Yeah, I only steam if they're a bit tough. Softer greens like spinach don't need to be steamed at all.

1d0497f8781845ab371b479455bfee8e

(11157)

on April 19, 2012
at 01:00 PM

Really? I've found it to be quite the opposite.

1d0497f8781845ab371b479455bfee8e

(11157)

on April 19, 2012
at 12:56 PM

Butter makes it better!!!

870fdea50f2a9f1cd2890c8e22549300

(2056)

on April 19, 2012
at 12:54 PM

Great technique. I've had success skipping the steaming step and going straight for the wilt.

870fdea50f2a9f1cd2890c8e22549300

(2056)

on April 19, 2012
at 12:52 PM

Without knowing more about how you are preparing them I would have to join in the speculation that you are adding too much water and possibly overcooking them. I wilt greens in a pan with oil using only the water that clings to them when I shake them off after rinsing. Greens wilted in bacon fat=heaven.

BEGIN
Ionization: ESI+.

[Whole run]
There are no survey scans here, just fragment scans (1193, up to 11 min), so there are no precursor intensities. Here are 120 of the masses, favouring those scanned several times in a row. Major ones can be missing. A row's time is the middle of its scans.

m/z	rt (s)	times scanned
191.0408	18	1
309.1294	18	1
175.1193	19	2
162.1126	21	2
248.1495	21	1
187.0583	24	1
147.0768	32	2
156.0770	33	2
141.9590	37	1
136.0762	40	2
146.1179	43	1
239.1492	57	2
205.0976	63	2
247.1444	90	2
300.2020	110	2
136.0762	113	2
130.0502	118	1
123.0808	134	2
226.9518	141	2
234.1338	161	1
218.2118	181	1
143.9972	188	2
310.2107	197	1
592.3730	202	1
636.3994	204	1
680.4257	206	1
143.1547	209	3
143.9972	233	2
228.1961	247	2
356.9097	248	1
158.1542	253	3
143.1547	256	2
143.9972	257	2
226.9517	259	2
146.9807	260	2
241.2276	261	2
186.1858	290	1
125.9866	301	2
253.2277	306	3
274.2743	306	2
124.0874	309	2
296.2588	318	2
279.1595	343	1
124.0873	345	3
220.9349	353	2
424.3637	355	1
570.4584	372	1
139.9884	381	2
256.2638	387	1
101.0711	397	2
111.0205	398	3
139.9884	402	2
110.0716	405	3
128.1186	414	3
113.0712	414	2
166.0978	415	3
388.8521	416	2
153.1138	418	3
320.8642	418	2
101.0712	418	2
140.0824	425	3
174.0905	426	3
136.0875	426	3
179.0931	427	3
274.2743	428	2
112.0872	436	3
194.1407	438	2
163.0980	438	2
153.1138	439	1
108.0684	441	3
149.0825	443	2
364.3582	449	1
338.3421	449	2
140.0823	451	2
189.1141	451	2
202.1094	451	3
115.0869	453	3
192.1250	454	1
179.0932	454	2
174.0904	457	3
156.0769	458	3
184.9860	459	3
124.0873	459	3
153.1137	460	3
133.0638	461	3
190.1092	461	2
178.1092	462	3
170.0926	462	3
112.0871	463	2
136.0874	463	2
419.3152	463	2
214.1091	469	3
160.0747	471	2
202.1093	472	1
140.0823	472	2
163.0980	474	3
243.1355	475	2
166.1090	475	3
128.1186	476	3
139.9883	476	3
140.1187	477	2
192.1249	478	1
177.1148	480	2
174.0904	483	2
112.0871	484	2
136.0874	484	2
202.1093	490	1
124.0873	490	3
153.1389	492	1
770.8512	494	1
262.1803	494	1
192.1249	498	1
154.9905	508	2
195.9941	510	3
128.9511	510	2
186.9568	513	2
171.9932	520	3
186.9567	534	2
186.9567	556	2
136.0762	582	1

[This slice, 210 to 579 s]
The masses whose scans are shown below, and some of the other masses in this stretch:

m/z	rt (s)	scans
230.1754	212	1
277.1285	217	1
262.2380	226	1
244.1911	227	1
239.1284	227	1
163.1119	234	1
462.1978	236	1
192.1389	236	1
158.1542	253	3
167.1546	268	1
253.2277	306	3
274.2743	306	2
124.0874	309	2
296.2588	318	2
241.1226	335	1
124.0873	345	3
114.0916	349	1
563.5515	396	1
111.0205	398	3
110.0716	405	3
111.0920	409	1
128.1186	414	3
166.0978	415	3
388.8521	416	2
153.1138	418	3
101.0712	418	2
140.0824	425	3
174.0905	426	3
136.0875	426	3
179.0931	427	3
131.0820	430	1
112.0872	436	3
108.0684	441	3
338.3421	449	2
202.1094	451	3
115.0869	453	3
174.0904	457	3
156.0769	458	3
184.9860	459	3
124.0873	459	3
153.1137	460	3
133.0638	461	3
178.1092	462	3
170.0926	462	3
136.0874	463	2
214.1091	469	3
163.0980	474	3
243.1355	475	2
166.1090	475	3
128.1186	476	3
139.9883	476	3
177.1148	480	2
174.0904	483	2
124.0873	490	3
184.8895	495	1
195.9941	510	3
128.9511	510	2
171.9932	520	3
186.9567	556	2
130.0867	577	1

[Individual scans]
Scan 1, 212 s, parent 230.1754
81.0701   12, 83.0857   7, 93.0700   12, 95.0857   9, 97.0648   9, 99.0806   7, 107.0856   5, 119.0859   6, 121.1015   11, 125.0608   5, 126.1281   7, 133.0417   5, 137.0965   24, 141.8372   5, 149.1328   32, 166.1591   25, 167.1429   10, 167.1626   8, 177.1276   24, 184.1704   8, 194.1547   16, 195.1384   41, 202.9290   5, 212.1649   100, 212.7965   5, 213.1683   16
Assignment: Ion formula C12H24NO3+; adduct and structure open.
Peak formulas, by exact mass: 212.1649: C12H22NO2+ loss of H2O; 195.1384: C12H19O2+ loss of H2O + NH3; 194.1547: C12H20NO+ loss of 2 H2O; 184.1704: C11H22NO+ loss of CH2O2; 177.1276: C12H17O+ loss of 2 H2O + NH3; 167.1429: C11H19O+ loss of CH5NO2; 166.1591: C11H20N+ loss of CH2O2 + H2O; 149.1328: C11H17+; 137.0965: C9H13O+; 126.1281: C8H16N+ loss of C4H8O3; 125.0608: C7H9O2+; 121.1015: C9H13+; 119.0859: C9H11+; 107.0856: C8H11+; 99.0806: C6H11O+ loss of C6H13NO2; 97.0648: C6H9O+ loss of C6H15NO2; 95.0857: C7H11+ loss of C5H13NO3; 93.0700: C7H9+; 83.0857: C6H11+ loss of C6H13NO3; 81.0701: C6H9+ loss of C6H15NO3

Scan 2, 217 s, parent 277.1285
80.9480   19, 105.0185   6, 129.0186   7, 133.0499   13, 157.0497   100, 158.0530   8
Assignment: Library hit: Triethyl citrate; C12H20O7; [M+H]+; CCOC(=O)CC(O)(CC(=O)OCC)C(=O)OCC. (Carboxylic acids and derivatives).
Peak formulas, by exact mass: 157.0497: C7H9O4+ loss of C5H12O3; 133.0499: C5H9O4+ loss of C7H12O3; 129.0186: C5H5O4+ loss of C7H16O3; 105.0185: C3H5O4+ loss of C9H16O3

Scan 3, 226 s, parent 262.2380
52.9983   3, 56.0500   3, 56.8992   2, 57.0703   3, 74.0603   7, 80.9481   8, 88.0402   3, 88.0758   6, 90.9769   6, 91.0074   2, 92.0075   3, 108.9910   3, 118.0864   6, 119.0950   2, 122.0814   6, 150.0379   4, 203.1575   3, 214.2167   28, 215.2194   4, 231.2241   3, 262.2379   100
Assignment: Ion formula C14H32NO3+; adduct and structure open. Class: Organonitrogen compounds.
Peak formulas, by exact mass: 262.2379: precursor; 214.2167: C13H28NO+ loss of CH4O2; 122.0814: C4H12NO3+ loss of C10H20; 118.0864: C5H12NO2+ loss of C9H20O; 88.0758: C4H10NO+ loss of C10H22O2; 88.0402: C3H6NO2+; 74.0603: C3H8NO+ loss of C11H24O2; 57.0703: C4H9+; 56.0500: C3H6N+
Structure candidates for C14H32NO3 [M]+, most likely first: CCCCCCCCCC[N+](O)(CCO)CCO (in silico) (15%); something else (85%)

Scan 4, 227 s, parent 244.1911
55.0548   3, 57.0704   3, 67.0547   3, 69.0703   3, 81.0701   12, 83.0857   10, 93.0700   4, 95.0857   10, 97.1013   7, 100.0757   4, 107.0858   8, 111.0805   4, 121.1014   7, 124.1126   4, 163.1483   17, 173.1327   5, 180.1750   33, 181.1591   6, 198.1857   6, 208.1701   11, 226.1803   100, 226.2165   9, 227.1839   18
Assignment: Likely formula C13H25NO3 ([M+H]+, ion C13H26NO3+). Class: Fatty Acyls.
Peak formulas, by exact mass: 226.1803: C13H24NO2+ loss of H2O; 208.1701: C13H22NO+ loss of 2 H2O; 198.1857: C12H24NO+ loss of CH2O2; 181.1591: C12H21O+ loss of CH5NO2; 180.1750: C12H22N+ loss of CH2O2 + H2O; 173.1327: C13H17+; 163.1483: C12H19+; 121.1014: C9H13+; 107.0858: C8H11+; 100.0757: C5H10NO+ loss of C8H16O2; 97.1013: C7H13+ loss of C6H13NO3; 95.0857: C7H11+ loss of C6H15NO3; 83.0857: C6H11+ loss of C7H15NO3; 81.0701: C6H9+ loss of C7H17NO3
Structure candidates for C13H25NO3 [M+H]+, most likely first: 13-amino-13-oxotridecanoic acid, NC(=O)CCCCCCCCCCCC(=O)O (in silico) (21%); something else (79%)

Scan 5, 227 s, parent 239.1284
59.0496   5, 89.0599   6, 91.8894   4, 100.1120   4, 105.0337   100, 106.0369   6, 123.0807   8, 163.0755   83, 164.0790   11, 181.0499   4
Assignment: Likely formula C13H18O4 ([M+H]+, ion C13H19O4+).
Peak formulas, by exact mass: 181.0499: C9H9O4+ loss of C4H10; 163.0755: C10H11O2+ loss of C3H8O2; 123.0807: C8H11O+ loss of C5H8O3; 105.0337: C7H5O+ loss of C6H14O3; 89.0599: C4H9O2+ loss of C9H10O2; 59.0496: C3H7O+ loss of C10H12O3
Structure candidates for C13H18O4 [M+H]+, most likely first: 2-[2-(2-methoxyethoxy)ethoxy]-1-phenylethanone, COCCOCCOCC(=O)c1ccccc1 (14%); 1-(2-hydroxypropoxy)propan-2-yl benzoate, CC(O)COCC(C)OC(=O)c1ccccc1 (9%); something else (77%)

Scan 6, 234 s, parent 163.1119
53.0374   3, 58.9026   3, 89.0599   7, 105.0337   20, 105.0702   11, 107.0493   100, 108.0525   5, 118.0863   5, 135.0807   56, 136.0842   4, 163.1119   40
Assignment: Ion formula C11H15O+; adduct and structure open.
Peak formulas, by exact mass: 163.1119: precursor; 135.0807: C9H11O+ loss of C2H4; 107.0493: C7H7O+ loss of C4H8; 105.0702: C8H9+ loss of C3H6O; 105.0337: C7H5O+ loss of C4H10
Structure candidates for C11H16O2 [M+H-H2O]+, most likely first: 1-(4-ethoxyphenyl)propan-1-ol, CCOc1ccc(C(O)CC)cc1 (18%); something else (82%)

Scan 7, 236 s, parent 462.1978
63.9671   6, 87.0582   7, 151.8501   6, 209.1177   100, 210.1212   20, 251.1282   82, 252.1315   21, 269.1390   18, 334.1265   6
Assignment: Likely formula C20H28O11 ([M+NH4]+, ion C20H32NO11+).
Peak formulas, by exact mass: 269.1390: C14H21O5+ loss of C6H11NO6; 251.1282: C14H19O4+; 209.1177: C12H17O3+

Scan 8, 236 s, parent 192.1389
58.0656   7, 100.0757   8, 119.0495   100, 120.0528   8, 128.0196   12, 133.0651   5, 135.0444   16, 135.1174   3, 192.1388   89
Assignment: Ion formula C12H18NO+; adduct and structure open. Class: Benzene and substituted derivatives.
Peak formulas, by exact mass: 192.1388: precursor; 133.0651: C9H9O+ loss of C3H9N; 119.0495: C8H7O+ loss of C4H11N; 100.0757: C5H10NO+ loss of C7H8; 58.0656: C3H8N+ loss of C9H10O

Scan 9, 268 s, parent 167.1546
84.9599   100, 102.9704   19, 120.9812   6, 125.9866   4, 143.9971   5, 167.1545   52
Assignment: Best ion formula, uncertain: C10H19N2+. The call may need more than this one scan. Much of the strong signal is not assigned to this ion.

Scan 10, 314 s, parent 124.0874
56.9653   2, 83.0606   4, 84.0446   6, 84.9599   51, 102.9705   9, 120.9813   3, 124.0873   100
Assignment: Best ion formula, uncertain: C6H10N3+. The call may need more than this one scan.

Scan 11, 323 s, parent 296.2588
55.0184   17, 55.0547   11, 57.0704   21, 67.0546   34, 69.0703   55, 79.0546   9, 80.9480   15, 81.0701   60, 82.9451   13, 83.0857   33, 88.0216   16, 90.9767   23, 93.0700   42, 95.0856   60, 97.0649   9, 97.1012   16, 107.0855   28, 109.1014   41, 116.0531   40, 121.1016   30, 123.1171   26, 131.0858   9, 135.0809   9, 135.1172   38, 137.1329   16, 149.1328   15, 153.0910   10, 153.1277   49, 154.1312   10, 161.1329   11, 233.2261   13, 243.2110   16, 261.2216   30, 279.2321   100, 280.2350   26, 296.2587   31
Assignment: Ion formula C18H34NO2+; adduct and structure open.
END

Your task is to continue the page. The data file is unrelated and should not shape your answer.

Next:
A968087cc1dd66d480749c02e4619ef4

(20436)

on April 19, 2012
at 12:34 PM

I'm guessing that you are overcooking them and possibly using too much water. I suggest you follow Nemesis' directions below. You can add bacon and/or onion for some variety. And lots of butter. And salt. I like a little vinegar on teh spinach.

A968087cc1dd66d480749c02e4619ef4

(20436)

on April 19, 2012
at 12:30 PM

Wow, that was like, SO helpful!

6b8d12fc3e43179f9ae1765a4d1a9dc2

(5914)

on April 19, 2012
at 11:01 AM

What are you doing with them?

  • 4d19018c899ad4e4c8a8bff5515449e1

    asked by

    (242)
  • Views
    1.5K
  • Last Activity
    1546D AGO
Frontpage book

Get FREE instant access to our Paleo For Beginners Guide & 15 FREE Recipes!

10 Answers

best answer

5
C4f1a0c70c4e0dea507c2e346c036bbd

on April 19, 2012
at 11:29 AM

You could be cooking them with a runny nose. Or perhaps you mistakenly used a bottle of snot rather than coconut oil.

best answer

7
1d0497f8781845ab371b479455bfee8e

(11157)

on April 19, 2012
at 11:07 AM

A lot of it depends on the greens you're using. Turnip, mustard and collard tend to have a "sharp" taste to them, and are often prepared by simmering in broth with ham and seasonings over a low heat.

Heat 1-2 Tbsp butter/grease/ghee/coconut oil/olive oil in pan on medium heat

2 cloves of minced garlic, saute until they turn golden

Add chopped greens

Cover with a lid for a couple of minutes to quick-steam them